As Ivy League students and first-rate musicians, the students of the Columbia-Juilliard Exchange are formidable double threats, but they do not aim to intimidate. In the intimate chamber of the Maison Francaise, where there is no stage, they stood on even footing with their audience. They introduced themselves with friendly waves and chatted about each piece of music before performing it, creating a concert that felt like a conversation.
Hosted on Feb. 8, the concert was presented as part of the Music Performance Program by the Maison Francaise and the department of music. The lineup featured six students of the Columbia-Juilliard Exchange, which allows a select group of Columbia College students to learn from Juilliard faculty, participate in chamber music, enter music competitions, and apply early for graduate study at The Juilliard School.
The first performer, violinist Erika Hubbard, CC ’21, set a precedent for making music accessible to the audience. She prefaced her performance of Bach’s Violin Sonata in C major with broken-down definitions of the musical terms “adagio,” which means “in slow tempo,” and “fugue,” which refers to a piece of music in which a melody is introduced and then riffed off. This introduction helped contextualize Hubbard’s performance and provided a richer listening experience.
Other performers followed suit, most notably Ria Honda, CC ’22, who performed Bach’s Violin Partita in D minor and Paganini’s Caprice Op. 1, No. 9. Honda told the audience to picture a “stately German dance” when listening to the “Allemande” section of Bach’s piece and to listen for the echoes of flutes and horns in Paganini’s virtuosic jaunt for the violin. Although it was not noted on the program, Honda said the Paganini piece is commonly known as “The Hunt,” which sparked listeners’ imaginations as they interpreted the instrumental music.
The stories of each piece of music also played across the faces of the performers. Angela Yu, CC ’22, punctuated her performance of Chopin’s Nocturne, Op. 55, No. 1 with a raised eyebrow, a self-assuring nod, and a weighty pause while she closed her eyes. Jason Vassiliou, CC ’21, was intensely connected to his violin, his face reflecting the music of Brahms’ Violin Sonata, No. 3 as if it was produced by his own voice.
Vocalist Sarah Fleiss, CC ’21, was the only performer on the program whose instrument was her voice and whose song included lyrics. The built-in story of her piece was, by no means, a crutch for her performance. Fleiss is an actress: During the piano introduction of the piece, her face came to life, even before she started singing, as she told the story of a woman who falls in love and swears to win over the object of her affection. Rossini’s “Una voce poco fa” from Il Barbiere di Siviglia renders the story in Italian, but Fleiss’ evocative performance transcended the limits of language.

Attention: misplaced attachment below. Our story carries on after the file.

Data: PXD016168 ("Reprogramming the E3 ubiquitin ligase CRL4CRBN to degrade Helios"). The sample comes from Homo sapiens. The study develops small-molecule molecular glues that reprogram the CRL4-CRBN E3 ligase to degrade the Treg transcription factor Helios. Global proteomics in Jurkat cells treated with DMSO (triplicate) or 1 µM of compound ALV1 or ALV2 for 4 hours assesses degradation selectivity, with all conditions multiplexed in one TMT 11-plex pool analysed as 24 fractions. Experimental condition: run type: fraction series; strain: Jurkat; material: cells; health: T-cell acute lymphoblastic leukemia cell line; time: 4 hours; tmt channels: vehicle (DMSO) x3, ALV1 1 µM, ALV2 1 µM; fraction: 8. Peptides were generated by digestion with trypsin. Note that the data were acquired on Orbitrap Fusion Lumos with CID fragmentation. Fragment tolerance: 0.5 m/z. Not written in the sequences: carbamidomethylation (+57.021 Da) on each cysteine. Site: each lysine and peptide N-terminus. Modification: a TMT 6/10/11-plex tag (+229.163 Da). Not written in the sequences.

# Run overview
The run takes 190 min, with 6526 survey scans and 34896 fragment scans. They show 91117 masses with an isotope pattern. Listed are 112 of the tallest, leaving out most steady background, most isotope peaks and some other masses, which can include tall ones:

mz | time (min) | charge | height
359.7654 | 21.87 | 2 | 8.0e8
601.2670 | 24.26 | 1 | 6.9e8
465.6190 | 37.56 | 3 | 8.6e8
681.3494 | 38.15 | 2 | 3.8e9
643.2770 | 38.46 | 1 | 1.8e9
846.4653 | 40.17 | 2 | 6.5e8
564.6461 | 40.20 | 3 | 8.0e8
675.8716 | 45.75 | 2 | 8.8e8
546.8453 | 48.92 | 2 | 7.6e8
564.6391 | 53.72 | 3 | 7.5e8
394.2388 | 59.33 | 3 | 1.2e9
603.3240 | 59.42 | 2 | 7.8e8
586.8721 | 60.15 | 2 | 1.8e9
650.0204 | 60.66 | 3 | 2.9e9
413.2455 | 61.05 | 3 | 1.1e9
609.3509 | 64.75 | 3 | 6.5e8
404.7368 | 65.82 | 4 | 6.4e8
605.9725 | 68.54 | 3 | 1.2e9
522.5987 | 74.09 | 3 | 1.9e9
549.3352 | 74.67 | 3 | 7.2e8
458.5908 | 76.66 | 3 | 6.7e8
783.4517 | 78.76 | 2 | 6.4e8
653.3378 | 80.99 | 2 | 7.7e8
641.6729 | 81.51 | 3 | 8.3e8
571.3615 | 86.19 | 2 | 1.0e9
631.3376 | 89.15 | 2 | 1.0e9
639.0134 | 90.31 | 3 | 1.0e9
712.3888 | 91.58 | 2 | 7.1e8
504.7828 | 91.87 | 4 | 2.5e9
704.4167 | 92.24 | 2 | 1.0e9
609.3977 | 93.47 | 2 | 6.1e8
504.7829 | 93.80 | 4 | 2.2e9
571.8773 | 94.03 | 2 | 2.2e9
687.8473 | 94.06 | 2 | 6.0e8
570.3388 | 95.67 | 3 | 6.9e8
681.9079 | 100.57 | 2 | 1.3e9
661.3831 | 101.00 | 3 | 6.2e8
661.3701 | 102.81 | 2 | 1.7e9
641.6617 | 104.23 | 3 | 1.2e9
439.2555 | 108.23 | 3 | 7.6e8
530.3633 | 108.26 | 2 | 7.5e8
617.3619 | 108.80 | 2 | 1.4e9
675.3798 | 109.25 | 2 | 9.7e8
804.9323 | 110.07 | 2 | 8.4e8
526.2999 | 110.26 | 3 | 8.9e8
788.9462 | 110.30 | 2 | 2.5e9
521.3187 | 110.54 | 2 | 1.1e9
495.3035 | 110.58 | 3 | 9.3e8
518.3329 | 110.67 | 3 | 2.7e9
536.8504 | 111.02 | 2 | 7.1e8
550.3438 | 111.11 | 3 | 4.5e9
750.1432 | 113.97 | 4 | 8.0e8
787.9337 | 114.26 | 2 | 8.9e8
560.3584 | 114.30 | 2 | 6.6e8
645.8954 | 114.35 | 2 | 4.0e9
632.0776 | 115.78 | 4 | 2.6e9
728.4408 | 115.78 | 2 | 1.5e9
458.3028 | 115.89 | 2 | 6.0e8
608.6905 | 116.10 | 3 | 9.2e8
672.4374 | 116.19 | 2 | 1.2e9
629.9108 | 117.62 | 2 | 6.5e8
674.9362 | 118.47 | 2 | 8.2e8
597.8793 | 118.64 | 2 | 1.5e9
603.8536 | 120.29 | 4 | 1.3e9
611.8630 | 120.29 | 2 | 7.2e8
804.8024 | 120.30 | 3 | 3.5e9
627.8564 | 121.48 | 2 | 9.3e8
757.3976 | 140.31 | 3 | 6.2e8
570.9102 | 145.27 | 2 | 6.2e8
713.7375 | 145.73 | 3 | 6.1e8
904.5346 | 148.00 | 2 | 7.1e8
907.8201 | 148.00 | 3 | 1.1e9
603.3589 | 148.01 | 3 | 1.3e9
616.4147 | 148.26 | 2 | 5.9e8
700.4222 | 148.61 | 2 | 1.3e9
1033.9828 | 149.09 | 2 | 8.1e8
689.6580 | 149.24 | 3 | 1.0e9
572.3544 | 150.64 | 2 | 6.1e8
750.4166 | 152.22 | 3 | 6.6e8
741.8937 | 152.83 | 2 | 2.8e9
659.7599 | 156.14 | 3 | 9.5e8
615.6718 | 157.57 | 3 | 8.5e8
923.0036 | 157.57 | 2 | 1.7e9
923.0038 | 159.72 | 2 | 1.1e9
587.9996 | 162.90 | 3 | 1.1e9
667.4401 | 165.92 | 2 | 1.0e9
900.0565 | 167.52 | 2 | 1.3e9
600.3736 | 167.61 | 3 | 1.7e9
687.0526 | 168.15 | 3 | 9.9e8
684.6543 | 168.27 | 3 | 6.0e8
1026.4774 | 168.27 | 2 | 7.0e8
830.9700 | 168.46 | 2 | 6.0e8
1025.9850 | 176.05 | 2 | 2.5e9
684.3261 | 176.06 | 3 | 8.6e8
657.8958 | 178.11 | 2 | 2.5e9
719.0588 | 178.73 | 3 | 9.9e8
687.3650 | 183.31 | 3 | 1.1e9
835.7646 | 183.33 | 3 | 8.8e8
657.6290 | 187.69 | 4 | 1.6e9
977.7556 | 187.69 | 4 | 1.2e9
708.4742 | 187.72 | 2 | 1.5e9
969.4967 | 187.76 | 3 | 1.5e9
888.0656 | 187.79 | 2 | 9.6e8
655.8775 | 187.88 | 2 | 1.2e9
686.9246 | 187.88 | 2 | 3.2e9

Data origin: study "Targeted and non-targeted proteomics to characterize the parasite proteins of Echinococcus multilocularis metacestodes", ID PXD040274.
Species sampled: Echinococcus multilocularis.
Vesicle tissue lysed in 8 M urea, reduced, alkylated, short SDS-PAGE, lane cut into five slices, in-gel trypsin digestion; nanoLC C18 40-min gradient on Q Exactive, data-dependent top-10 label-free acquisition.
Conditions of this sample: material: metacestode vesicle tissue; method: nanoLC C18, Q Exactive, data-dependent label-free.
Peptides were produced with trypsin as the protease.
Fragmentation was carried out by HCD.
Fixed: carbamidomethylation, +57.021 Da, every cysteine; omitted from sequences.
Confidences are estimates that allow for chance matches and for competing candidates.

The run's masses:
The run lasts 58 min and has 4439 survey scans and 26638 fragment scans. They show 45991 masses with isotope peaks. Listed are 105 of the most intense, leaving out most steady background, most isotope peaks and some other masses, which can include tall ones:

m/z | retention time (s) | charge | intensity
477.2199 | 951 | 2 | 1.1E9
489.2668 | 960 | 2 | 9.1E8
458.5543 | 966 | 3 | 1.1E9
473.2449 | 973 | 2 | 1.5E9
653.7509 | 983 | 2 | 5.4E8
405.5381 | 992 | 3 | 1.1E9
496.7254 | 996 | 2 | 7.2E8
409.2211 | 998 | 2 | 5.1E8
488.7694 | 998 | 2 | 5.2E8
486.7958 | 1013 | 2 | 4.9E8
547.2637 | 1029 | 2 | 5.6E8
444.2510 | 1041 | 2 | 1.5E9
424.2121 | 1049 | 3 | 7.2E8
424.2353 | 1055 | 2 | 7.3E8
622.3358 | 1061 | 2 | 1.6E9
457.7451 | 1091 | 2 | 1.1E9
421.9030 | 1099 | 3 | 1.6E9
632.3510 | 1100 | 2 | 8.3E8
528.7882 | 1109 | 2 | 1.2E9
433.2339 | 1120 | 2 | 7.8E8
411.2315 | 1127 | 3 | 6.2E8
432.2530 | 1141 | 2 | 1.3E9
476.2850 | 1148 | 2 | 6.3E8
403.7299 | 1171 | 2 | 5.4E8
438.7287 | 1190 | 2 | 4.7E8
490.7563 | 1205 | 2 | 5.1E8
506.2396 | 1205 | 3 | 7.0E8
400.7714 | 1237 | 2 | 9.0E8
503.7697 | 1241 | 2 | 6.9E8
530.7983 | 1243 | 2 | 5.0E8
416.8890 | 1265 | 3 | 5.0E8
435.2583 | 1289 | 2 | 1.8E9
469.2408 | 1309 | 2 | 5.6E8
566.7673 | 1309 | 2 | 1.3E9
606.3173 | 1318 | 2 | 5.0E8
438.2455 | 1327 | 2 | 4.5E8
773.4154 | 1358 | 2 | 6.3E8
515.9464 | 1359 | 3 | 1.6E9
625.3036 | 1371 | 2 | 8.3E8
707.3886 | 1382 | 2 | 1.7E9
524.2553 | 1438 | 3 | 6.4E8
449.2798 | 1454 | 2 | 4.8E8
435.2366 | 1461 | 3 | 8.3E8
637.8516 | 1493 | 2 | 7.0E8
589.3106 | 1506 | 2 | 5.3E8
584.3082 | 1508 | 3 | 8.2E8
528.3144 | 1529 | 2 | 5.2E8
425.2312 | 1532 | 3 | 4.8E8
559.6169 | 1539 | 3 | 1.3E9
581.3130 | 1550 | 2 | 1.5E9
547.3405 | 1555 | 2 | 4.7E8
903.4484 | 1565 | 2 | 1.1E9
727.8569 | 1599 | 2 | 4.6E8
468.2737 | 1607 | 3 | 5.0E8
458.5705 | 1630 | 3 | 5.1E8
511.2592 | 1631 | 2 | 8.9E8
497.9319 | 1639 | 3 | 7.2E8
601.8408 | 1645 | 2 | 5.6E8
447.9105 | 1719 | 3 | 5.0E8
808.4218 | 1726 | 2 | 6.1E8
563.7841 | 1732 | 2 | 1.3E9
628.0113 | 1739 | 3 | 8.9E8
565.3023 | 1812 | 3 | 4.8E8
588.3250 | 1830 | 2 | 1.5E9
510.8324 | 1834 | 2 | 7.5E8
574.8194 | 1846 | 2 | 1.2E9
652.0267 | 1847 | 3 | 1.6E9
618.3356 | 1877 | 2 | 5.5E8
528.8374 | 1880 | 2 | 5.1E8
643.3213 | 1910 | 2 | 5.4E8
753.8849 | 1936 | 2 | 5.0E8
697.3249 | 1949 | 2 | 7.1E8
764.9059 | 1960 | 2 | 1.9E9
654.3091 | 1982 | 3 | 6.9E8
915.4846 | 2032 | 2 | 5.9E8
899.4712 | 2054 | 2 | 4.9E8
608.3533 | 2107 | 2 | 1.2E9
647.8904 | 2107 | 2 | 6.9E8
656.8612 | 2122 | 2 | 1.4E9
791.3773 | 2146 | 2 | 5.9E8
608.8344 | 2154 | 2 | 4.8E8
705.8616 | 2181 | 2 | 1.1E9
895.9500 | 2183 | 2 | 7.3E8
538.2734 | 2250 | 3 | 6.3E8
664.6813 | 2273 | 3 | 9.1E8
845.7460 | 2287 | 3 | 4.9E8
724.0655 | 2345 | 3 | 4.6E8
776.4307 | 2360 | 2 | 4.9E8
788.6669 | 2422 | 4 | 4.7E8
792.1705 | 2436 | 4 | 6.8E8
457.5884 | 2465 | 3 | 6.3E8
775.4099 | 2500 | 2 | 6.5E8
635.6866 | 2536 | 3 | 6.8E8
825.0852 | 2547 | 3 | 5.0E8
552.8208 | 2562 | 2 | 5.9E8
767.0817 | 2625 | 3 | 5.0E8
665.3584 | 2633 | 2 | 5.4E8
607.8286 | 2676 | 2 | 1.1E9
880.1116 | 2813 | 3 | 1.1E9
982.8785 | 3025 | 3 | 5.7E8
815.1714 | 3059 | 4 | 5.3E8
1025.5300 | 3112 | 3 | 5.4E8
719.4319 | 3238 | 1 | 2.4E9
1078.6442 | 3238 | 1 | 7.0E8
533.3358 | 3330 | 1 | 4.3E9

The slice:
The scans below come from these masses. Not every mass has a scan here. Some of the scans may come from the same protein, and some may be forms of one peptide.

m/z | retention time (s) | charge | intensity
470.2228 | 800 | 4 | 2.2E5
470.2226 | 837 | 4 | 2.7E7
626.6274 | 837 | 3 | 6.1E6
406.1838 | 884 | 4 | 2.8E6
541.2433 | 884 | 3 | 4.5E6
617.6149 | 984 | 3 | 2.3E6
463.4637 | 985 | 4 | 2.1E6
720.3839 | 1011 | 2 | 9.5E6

Fleiss stood out for imbuing her song with humor, comically tumbling down love’s rabbit hole and navigating mood swings for a humorous effect. Other moments of particular levity were Jason Wang, CC ’22, and Yu’s piano duets from Gershwin’s opera Porgy and Bess. Wang’s soaring violin, backed by Yu’s pensive piano, told a delightful love story in “Bess, You Is My Woman Now.” Before launching into “It Ain’t Necessarily So,” Wang introduced the piece as an “absolutely nasty and dirty and seductive” romp about why the character Sportin’ Life “just can’t take life too seriously.” However, no introduction could prepare the audience for the musical joyride that followed. As the audience applauded, Yu and Wang grinned and high-fived.
If this concert was at all representative of the Columbia-Juilliard Exchange, then the program evidently nurtures serious student musicians with a sense of fun—double threats who set out to connect with their community through concerts and conversations.
Editor’s note: Ria Honda is a new training staffer in the Spectrum section at Spectator, but was not a member of Spectator at the time of the concert.
Staff writer Abby Rooney can be contacted at email@example.com. Follow Spectator on Twitter @ColumbiaSpec.